Tuesday, February 27, 2024

Heather du Plessis-Allan: What will happen with the new gang patch ban?

I'm finding it quite amusing listening to the critics line up to tell us all the reasons why the Government's ban on gang patches won’t work.

Clearly, they don't remember what happened in Whanganui.

Ultimately, the Whanganui gang patch ban hit the same trouble that this Government's gang patch ban might also hit, which is the Bill of Rights Act.

But before it hit that trouble, it actually worked. There was a 15 percent drop in the number of serious patched gang members living in Whanganui in the first 9 months of the bylaw

The reason for that is because they were either locked up, or they left town to get away from it. And that’s exactly what's happened in Australia as well.

Queensland was the first to ban the gang patches in around 2016. As a result, a bunch of gang members left the state. The number of patched gang members ended up, at one stage, as low as 139.

After that, a bunch of other states followed.

So in the end, it seems the gangs have ended up in Canberra because they know the bleeding hearts there will never do something as harsh as banning gang patches

And as a result, they have a huge number of shootings in Canberra now.

Now, our trouble is that we can't drive the gang members into another state.  If we have a nationwide gang patch ban, it applies everywhere.

But I reckon what might happen is that gangs will move from areas that are well policed, where they get grief for their patches- to areas that are not well policed where they can march around freely with their patches on.

And that’s not ideal, because actually you want to get rid of them altogether.

But it’s an improvement on the current situation, where they are everywhere with their patches on.

So I think this is a case of ignoring the critics. If this plan gets across the line, it’ll work. It already has in the past.

Heather du Plessis-Allan is a journalist and commentator who hosts Newstalk ZB's Drive show.


Anonymous said...

The biggest stumbling block I see with banning gang patches is the rule of law – that everyone in the country is subject to the same law.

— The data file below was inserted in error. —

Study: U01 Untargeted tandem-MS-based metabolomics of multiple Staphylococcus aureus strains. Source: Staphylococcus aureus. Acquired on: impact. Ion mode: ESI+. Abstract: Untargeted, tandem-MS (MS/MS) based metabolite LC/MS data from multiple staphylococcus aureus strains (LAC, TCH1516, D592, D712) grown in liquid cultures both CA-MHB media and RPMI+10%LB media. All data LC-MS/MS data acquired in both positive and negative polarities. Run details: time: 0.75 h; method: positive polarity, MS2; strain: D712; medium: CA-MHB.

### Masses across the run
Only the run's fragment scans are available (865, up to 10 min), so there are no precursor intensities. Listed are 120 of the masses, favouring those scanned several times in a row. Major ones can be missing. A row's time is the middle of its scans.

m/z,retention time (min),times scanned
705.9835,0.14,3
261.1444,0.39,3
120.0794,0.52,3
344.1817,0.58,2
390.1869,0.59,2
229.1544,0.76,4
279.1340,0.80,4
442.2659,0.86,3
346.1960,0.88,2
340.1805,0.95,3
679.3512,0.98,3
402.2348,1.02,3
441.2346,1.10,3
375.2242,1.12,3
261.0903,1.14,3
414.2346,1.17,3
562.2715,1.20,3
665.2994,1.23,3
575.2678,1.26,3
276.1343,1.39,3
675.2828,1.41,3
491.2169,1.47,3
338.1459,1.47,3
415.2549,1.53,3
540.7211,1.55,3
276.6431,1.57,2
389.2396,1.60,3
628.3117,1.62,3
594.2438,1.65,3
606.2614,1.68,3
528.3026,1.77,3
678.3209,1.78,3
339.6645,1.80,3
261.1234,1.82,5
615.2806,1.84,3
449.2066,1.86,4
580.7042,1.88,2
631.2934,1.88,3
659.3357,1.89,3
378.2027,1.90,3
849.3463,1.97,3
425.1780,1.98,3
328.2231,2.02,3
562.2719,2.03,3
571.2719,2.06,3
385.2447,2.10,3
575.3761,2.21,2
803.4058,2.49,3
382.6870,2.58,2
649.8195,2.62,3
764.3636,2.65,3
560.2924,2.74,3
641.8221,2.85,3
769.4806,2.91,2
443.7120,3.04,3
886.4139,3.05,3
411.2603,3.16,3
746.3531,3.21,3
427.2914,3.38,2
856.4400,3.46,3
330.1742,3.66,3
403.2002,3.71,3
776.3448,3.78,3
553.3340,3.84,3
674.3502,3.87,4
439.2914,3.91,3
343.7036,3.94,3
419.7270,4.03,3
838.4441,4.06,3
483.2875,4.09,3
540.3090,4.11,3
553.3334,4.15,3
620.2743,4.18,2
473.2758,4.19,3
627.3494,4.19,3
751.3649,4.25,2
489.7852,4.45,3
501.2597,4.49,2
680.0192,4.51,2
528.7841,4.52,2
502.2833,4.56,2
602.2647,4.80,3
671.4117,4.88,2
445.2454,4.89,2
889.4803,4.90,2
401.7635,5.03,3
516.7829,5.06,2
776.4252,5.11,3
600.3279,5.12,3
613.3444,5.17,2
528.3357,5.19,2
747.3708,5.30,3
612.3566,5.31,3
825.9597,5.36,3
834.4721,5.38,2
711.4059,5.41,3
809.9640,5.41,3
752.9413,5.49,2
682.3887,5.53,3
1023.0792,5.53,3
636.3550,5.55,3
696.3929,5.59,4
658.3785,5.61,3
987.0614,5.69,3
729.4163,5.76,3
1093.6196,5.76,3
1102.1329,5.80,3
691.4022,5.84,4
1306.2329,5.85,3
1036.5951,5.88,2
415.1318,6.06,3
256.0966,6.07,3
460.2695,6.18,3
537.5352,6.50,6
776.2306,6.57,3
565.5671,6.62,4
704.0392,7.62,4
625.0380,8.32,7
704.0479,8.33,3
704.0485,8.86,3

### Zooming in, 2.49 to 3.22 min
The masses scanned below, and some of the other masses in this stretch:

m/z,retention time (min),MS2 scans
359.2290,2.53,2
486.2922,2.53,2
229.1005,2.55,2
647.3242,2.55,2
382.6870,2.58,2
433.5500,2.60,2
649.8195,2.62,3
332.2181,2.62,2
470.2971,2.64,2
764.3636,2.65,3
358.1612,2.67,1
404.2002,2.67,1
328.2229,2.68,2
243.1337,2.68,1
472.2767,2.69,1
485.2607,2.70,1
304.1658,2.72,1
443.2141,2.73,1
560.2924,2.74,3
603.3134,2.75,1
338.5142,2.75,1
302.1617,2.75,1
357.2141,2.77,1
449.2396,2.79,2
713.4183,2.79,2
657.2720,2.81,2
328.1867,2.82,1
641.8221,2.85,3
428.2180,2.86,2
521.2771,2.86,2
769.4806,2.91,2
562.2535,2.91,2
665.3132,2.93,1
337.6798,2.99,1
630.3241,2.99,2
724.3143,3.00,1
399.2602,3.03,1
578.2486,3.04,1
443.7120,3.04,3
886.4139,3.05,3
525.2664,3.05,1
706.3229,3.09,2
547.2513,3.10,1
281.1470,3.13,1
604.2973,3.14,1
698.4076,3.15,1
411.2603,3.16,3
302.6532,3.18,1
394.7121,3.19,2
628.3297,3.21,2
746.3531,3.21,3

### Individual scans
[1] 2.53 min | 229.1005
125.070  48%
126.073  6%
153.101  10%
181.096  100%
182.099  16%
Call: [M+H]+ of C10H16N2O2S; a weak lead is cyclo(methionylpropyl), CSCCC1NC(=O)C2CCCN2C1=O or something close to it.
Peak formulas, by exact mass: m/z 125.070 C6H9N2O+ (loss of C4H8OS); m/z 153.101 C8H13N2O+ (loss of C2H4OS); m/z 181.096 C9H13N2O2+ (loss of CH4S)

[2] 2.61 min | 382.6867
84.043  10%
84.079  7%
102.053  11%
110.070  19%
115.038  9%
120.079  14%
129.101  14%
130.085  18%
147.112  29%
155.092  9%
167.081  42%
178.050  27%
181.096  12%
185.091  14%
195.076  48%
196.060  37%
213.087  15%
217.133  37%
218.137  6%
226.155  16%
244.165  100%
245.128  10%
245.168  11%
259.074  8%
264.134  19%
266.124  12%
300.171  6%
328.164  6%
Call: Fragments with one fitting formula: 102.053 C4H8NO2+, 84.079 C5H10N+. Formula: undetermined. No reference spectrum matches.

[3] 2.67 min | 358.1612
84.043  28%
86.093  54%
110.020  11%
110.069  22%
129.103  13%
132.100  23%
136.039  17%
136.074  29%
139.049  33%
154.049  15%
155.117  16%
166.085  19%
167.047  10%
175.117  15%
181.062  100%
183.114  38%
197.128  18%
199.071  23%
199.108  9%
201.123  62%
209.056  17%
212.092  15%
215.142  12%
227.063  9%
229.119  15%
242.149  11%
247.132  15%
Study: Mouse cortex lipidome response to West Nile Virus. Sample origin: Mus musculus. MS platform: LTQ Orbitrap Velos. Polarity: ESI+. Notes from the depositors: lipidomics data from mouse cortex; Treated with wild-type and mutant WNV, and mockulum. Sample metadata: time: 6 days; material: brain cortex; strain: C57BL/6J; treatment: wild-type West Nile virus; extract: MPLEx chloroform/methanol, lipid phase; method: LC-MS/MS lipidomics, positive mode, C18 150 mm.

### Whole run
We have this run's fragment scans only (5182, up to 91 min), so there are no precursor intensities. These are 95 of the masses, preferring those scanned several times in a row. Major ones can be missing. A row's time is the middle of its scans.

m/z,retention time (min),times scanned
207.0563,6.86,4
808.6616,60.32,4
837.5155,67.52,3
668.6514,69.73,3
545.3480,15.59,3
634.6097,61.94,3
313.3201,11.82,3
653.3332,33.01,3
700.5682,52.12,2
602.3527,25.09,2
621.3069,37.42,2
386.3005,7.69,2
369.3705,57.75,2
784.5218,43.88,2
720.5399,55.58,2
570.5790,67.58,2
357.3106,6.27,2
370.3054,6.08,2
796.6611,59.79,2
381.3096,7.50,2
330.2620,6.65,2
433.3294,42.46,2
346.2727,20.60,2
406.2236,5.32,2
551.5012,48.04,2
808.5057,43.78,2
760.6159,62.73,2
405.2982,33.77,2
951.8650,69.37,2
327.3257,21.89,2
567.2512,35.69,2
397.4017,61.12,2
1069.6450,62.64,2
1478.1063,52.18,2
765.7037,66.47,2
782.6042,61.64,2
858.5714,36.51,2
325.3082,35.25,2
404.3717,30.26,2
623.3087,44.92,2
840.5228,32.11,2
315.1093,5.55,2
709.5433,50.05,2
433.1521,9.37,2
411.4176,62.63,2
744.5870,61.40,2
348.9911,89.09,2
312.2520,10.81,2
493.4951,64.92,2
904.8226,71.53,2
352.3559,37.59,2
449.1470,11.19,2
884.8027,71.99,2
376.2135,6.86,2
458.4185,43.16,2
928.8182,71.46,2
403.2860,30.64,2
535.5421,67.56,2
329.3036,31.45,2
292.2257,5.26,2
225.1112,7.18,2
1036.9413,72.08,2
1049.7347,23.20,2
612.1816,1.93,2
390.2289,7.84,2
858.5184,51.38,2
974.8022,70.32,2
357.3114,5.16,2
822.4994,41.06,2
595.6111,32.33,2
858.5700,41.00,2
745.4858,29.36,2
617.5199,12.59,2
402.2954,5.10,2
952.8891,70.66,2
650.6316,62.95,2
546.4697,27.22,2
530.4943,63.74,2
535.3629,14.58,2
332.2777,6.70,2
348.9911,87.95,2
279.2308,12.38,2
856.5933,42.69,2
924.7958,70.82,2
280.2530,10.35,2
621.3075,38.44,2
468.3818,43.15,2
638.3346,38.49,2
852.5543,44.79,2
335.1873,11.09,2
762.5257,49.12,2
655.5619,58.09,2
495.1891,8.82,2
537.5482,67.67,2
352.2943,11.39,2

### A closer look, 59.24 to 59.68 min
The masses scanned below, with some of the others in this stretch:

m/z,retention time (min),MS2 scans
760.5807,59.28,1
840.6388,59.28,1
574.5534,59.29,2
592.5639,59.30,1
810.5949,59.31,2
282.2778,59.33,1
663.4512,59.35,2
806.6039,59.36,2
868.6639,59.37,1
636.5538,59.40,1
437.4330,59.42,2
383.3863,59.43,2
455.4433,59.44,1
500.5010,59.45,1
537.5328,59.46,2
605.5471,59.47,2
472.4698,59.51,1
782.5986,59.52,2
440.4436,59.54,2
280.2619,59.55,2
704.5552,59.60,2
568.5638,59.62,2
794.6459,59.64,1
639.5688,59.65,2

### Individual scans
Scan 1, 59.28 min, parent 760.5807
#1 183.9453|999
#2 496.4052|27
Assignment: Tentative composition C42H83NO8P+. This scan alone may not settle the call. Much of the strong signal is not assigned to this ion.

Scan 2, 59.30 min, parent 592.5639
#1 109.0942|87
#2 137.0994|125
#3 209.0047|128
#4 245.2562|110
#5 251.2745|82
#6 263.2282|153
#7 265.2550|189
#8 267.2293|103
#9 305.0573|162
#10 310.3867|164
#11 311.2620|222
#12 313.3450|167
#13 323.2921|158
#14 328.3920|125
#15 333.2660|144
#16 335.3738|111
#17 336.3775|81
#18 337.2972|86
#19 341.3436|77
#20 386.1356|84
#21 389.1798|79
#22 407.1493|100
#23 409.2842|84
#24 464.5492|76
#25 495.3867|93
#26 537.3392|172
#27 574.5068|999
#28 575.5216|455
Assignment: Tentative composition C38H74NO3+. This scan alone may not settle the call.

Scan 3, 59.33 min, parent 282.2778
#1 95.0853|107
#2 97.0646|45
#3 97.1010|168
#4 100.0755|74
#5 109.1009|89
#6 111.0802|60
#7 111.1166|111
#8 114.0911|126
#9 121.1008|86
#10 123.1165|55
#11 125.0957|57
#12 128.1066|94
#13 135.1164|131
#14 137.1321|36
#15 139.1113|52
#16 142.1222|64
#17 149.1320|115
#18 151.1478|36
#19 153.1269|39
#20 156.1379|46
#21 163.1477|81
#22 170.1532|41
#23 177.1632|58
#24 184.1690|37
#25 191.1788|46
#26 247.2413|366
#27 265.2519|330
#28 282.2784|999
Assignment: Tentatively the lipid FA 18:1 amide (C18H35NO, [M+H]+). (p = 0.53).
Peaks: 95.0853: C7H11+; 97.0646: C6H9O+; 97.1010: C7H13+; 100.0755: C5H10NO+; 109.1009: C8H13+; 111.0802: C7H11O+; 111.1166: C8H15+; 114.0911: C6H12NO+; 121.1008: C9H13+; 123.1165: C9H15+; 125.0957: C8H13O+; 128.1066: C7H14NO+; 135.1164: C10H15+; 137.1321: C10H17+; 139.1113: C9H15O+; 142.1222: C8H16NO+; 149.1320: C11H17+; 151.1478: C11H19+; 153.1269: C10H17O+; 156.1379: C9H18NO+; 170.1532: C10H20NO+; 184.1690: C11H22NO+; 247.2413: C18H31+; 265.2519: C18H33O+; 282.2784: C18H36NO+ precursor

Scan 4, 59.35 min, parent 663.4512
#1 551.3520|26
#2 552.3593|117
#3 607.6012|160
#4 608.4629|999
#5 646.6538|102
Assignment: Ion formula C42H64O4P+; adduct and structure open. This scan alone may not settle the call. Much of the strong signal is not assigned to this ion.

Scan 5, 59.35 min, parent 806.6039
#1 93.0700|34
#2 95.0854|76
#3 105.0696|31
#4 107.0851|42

For one thing, it’s banning a group of people from doing something (wearing a uniform) that is otherwise entirely legal.

For another thing, if it becomes illegal for ‘gangs’ – and how do you exactly define a ‘gang’ in law? – wouldn’t it equally become illegal for the Salvation Army, the Scouts and sports teams and so on and so forth to wear group insignia? And then there are religious insignia and jewellery to consider, such as a cross or crucifix, a head scarf, a turban – aren’t they likewise a way individuals indicate being a member of a group?

Banning gang patches seems straightforward initially until the unintended and potentially repressive consequences become apparent.


Anonymous said...

They need more police or even sas to get into opotiki and stop the gangs. They only have two police there now, instead of the 12 that they used to have. There was a lovely long-serving police officer from opotoki on the Sunday show who was so dedicated and was basically working by himself. Why aren't courageous people like him ever given knighthoods, instead of narcissist politicians who have done nothing?

Anonymous said...

One critic says the ban will unfairly affect Maori/Pasifika.

Well, that tells us they are the thugs.

Hazel Modisett said...

I despise illegal gangs, but any attack on the Bill of Rights affects us all & makes a mockery of the judicial system.
Who's next & under what pretext ? The BoR protects everybody or it protects nobody...

Eamon Sloan said...

Australia has been deporting NZ 501s for the last couple of years. Some of them for associating with known criminal organisations, and not wearing patches etc. Why can’t NZ do something here about its known home-grown criminal organisations? Governments are elected to govern. I want to see the coalition doing a lot more in the future. The ban on patches as a first step will be difficult to enforce and gang members will be pushing the boundaries from day one.

This is a true story from my local PKS supermarket. Maybe 12 months ago. Two parents with three children. I saw them while on my out to the carpark. The youngest boy (5, 6 or 7) was wearing a dark coloured tee-shirt. On the front was printed the classic Mighty Mongrel Mob logo/insignia. I kid you not! I wonder would Police be prepared to detain kids of that age.